Change the unfair international postal rate system now

Change the unfair international postal rate system now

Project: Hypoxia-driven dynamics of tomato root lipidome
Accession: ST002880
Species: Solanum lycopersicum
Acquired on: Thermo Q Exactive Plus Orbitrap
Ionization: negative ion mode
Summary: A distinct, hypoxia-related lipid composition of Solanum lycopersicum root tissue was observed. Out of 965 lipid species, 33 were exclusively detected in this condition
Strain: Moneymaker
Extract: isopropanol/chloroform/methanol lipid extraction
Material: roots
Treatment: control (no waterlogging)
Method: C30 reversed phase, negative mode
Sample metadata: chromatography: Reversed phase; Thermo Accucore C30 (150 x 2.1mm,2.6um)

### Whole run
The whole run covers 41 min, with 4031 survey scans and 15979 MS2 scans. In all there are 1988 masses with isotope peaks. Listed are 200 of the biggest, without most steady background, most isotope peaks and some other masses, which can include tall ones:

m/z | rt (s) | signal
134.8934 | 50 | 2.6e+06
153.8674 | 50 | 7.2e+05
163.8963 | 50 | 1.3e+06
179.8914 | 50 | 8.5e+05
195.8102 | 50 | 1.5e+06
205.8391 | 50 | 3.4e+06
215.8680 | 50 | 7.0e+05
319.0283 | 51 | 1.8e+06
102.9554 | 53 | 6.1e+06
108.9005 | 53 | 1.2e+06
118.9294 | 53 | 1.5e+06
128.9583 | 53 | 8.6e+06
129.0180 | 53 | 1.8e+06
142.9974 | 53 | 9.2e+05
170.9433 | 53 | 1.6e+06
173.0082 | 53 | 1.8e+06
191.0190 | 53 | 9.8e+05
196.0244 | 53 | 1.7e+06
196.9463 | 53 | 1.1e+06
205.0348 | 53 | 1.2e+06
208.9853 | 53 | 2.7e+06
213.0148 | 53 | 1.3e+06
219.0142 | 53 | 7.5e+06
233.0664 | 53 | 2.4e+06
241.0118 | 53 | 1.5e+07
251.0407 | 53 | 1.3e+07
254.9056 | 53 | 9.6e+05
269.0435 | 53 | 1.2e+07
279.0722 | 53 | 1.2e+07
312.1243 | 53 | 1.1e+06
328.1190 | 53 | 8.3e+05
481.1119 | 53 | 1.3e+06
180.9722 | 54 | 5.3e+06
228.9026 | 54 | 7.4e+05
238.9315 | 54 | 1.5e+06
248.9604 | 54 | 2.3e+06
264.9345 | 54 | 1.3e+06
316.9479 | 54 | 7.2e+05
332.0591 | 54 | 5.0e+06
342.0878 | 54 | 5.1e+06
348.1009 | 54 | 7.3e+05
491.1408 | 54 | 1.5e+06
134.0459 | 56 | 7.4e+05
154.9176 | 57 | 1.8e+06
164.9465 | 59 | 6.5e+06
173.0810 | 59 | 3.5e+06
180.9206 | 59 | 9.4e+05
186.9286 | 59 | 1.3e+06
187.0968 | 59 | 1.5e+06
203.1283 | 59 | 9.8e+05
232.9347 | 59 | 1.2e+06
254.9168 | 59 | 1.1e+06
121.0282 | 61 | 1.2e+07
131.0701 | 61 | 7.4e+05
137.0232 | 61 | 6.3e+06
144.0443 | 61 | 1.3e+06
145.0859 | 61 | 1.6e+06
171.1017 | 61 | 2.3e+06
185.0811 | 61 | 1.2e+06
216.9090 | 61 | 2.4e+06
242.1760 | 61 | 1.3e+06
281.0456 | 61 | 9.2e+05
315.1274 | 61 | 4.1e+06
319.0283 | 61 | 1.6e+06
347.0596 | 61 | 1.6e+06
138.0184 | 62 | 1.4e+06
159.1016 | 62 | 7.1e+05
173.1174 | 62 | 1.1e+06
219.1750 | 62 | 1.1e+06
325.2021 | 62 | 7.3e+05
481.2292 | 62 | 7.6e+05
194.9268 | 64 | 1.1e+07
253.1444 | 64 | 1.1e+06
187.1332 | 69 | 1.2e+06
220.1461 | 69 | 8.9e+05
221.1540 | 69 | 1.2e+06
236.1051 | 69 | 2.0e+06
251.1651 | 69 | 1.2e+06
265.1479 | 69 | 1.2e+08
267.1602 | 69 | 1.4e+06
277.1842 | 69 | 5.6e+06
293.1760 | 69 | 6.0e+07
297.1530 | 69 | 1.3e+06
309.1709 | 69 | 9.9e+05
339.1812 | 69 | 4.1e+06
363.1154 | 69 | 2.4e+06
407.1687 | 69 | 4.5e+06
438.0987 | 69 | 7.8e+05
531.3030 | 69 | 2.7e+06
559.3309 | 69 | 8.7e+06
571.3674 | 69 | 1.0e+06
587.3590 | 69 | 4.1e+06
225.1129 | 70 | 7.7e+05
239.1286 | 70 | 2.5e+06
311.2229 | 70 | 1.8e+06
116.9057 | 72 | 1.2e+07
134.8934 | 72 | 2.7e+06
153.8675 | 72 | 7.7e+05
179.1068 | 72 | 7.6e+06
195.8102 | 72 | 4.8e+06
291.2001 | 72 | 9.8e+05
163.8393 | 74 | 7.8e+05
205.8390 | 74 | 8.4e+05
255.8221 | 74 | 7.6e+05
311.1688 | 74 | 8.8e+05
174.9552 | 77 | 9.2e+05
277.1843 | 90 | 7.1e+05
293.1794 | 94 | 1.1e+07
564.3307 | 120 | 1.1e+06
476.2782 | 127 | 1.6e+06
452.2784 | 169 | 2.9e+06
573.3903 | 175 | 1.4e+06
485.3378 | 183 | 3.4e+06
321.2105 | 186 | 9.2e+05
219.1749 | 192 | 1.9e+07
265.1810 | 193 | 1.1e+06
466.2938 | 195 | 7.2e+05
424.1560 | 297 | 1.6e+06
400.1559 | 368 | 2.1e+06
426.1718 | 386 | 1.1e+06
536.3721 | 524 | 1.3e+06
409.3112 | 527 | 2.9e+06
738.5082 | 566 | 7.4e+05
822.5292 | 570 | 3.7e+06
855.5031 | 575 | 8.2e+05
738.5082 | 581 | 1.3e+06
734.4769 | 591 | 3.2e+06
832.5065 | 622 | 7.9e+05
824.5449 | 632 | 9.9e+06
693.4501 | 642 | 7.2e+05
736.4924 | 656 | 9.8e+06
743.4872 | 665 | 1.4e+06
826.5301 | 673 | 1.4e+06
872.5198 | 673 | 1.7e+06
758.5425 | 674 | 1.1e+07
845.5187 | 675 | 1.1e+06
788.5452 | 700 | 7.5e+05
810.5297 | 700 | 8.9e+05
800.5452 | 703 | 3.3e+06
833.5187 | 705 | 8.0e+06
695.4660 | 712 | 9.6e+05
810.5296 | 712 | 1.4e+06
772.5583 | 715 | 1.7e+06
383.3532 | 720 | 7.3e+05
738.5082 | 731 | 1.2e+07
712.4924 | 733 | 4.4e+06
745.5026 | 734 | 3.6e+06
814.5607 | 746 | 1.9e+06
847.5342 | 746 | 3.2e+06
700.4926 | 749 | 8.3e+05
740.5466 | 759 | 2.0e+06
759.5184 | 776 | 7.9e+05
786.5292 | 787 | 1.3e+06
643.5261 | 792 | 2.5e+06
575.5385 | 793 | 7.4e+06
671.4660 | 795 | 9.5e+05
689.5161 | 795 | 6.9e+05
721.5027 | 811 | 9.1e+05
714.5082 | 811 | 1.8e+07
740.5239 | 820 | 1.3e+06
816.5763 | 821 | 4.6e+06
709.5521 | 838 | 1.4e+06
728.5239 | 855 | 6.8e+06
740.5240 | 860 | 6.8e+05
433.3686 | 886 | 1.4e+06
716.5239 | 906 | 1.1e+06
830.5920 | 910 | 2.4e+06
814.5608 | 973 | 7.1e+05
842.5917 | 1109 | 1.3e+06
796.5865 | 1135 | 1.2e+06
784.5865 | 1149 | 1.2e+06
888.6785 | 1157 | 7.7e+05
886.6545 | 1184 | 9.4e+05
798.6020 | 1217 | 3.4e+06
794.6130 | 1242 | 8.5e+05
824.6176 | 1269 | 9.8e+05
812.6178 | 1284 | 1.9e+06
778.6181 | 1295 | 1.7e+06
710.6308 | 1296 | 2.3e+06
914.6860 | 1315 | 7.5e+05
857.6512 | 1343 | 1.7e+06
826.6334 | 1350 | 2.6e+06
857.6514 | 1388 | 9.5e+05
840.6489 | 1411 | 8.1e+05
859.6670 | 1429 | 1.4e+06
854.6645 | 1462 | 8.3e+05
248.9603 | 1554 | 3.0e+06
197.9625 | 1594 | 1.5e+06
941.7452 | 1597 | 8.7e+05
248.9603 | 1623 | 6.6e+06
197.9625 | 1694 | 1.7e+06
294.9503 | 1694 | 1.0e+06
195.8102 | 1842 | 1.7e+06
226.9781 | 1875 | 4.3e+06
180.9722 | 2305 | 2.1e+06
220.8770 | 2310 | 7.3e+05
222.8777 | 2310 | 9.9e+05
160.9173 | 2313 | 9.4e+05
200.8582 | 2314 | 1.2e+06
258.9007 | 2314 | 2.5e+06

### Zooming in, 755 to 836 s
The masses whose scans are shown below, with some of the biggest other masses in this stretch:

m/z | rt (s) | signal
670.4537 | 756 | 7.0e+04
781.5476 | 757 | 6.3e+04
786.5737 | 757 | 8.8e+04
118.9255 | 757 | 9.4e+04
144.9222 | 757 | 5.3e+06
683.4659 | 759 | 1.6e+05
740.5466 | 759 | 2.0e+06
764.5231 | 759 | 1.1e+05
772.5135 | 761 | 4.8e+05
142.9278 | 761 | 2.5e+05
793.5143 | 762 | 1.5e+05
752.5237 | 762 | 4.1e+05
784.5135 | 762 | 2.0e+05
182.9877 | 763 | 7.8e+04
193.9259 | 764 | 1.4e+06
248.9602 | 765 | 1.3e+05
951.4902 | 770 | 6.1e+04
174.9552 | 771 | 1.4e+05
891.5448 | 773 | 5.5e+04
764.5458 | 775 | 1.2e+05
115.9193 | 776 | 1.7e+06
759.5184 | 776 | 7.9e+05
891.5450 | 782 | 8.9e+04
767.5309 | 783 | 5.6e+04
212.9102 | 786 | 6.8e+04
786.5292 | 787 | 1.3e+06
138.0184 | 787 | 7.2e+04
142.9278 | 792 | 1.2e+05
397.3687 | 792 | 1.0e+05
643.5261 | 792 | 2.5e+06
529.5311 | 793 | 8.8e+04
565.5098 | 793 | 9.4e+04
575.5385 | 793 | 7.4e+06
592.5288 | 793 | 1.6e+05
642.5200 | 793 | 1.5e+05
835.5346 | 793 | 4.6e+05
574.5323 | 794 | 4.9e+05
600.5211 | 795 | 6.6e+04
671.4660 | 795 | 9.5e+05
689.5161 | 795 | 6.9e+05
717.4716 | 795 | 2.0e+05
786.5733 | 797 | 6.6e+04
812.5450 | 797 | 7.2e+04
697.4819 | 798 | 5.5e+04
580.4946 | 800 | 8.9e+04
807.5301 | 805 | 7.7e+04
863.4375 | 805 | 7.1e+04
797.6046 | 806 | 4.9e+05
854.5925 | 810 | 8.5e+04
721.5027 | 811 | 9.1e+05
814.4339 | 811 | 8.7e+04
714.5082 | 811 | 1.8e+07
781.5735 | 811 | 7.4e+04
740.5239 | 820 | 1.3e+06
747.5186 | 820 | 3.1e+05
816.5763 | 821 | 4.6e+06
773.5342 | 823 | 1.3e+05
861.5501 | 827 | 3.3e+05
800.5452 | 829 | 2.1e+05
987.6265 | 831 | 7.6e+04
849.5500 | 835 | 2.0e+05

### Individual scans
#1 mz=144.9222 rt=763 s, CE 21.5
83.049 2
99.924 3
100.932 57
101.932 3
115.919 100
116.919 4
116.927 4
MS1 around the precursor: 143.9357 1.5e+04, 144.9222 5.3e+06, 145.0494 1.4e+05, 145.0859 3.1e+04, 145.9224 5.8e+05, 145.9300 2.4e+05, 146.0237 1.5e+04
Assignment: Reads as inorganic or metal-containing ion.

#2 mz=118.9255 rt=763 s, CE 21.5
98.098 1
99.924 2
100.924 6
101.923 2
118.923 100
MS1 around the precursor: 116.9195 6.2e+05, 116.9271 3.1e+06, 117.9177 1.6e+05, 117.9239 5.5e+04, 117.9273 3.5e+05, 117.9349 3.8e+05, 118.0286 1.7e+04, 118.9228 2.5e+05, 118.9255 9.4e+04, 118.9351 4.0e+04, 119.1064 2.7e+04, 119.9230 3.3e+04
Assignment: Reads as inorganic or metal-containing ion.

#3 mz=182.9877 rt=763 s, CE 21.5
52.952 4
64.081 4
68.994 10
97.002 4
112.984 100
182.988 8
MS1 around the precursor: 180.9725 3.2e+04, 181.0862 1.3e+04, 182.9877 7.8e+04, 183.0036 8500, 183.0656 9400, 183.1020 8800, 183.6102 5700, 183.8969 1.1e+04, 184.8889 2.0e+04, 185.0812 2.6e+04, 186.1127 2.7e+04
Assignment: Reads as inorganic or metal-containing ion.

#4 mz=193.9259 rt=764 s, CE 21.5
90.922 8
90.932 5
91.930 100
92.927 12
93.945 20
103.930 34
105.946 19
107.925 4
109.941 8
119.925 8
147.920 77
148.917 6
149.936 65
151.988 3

When the US helped found the Universal Postal Union in 1874, it was seeking to create “a single postal territory for the reciprocal exchange of correspondence”. But the UPU’s antiquated system for setting international postal rates, known as “terminal dues”, has not kept pace with the dramatic rise in ecommerce and America is the biggest victim.Today manufacturers in countries as small as Cambodia and as large as China pay less to send small parcels from their countries to New York than US manufacturers do to ship packages from Los Angeles to the Big Apple. This puts American manufacturers and workers at a significant competitive disadvantage and forces the US Postal Service to subsidise a system that weakens America’s manufacturing base.The US is far from the only victim of the UPU’s distorted system. Brazil, Finland, Norway, and Canada, to name just a few, likewise lose considerable sums; and Iceland’s postal service nearly went bankrupt because of the unfair rules.Last autumn, Donald Trump, the US president, told the UPU that its unfair treatment of America must stop. He warned that the US would pull out of the multilateral organisation unless it amended its rules to allow the US to set its own “self-declared” postal rates, allowing the postal service to recover appropriate costs from overseas shippers. The State Department then submitted a withdrawal notice that will allow the US to leave the union on October 17 after a mandatory one-year waiting period.The union has responded by calling only the third extraordinary congress in its nearly 150-year history to consider appropriate reforms to the terminal dues systems. When members gather on September 24, the voting agenda will include two options that would allow the US to “self-declare” its own rates immediately. One, known as option B and endorsed by nearly 40 countries, would allow all 192 members of UPU to impose self-declared rates immediately. This would end the terminal dues system and give all countries complete control of the rates they charge for the domestic component of international postal transactions. A second option, dubbed the “multispeed approach”, would also allow the US to self-declare rates immediately, while other countries would phase in rate changes at speeds determined by the Extraordinary Congress. Either of these options would keep the US in the UPU. But there are proposals on the table that, if passed, would trigger the prompt exit of the US from the group. Not surprisingly, they are supported by a number of the nations that benefit most from the current system, which allows them to treat the American postal system as a piggy bank. For example, so-called option A is a cynical non-starter from the US point of view. It would only raise rates slightly and slowly while keeping in place the strict caps on what the USPS and other postal systems can charge overseas shippers for domestic delivery. This tweak would not only preserve the current terminal dues system distorting rates but also introduce other inefficiencies. What will be the outcome of the extraordinary congress? Only two things can be said with absolute certainty: the US will start self-declaring its rates soon after October 17 one way or the other; and the US goes into this meeting fully prepared to either stay in or leave the UPU.American presidents as far back as Ronald Reagan have recognised the inefficiencies of the UPU’s terminal dues system. However, Mr Trump is the first to confront the problem directly and take concrete steps toward a solution. Since last October, we have had a two-fold mission: first to provide the UPU with a workable set of amendments that would allow the US to remain in the body but also immediately self-declare rates. Second, ensure that international mail moves swiftly and without disruption if the US leaves the organisation. Our team has moved in “Trump time”, which is to say, as quickly as possible. This is in direct contradiction to those who would use international diplomatic culture to maintain the status quo through endless negotiations and “further studies”. That is a trap we refuse to fall into.At the end of the day, the US simply seeks a system of self-declared rates within the UPU. That arrangement would provide for fair and undistorted competition for companies based in all 192 of its members. The US team is heading to the extraordinary congress to achieve that goal. In the end, however, we will not allow our desire to remain in the UPU to overcome President Trump’s overarching goal of fairness for America through self-declared rates. Let the extraordinary congress begin.The writer is assistant to the US president for trade and manufacturing policy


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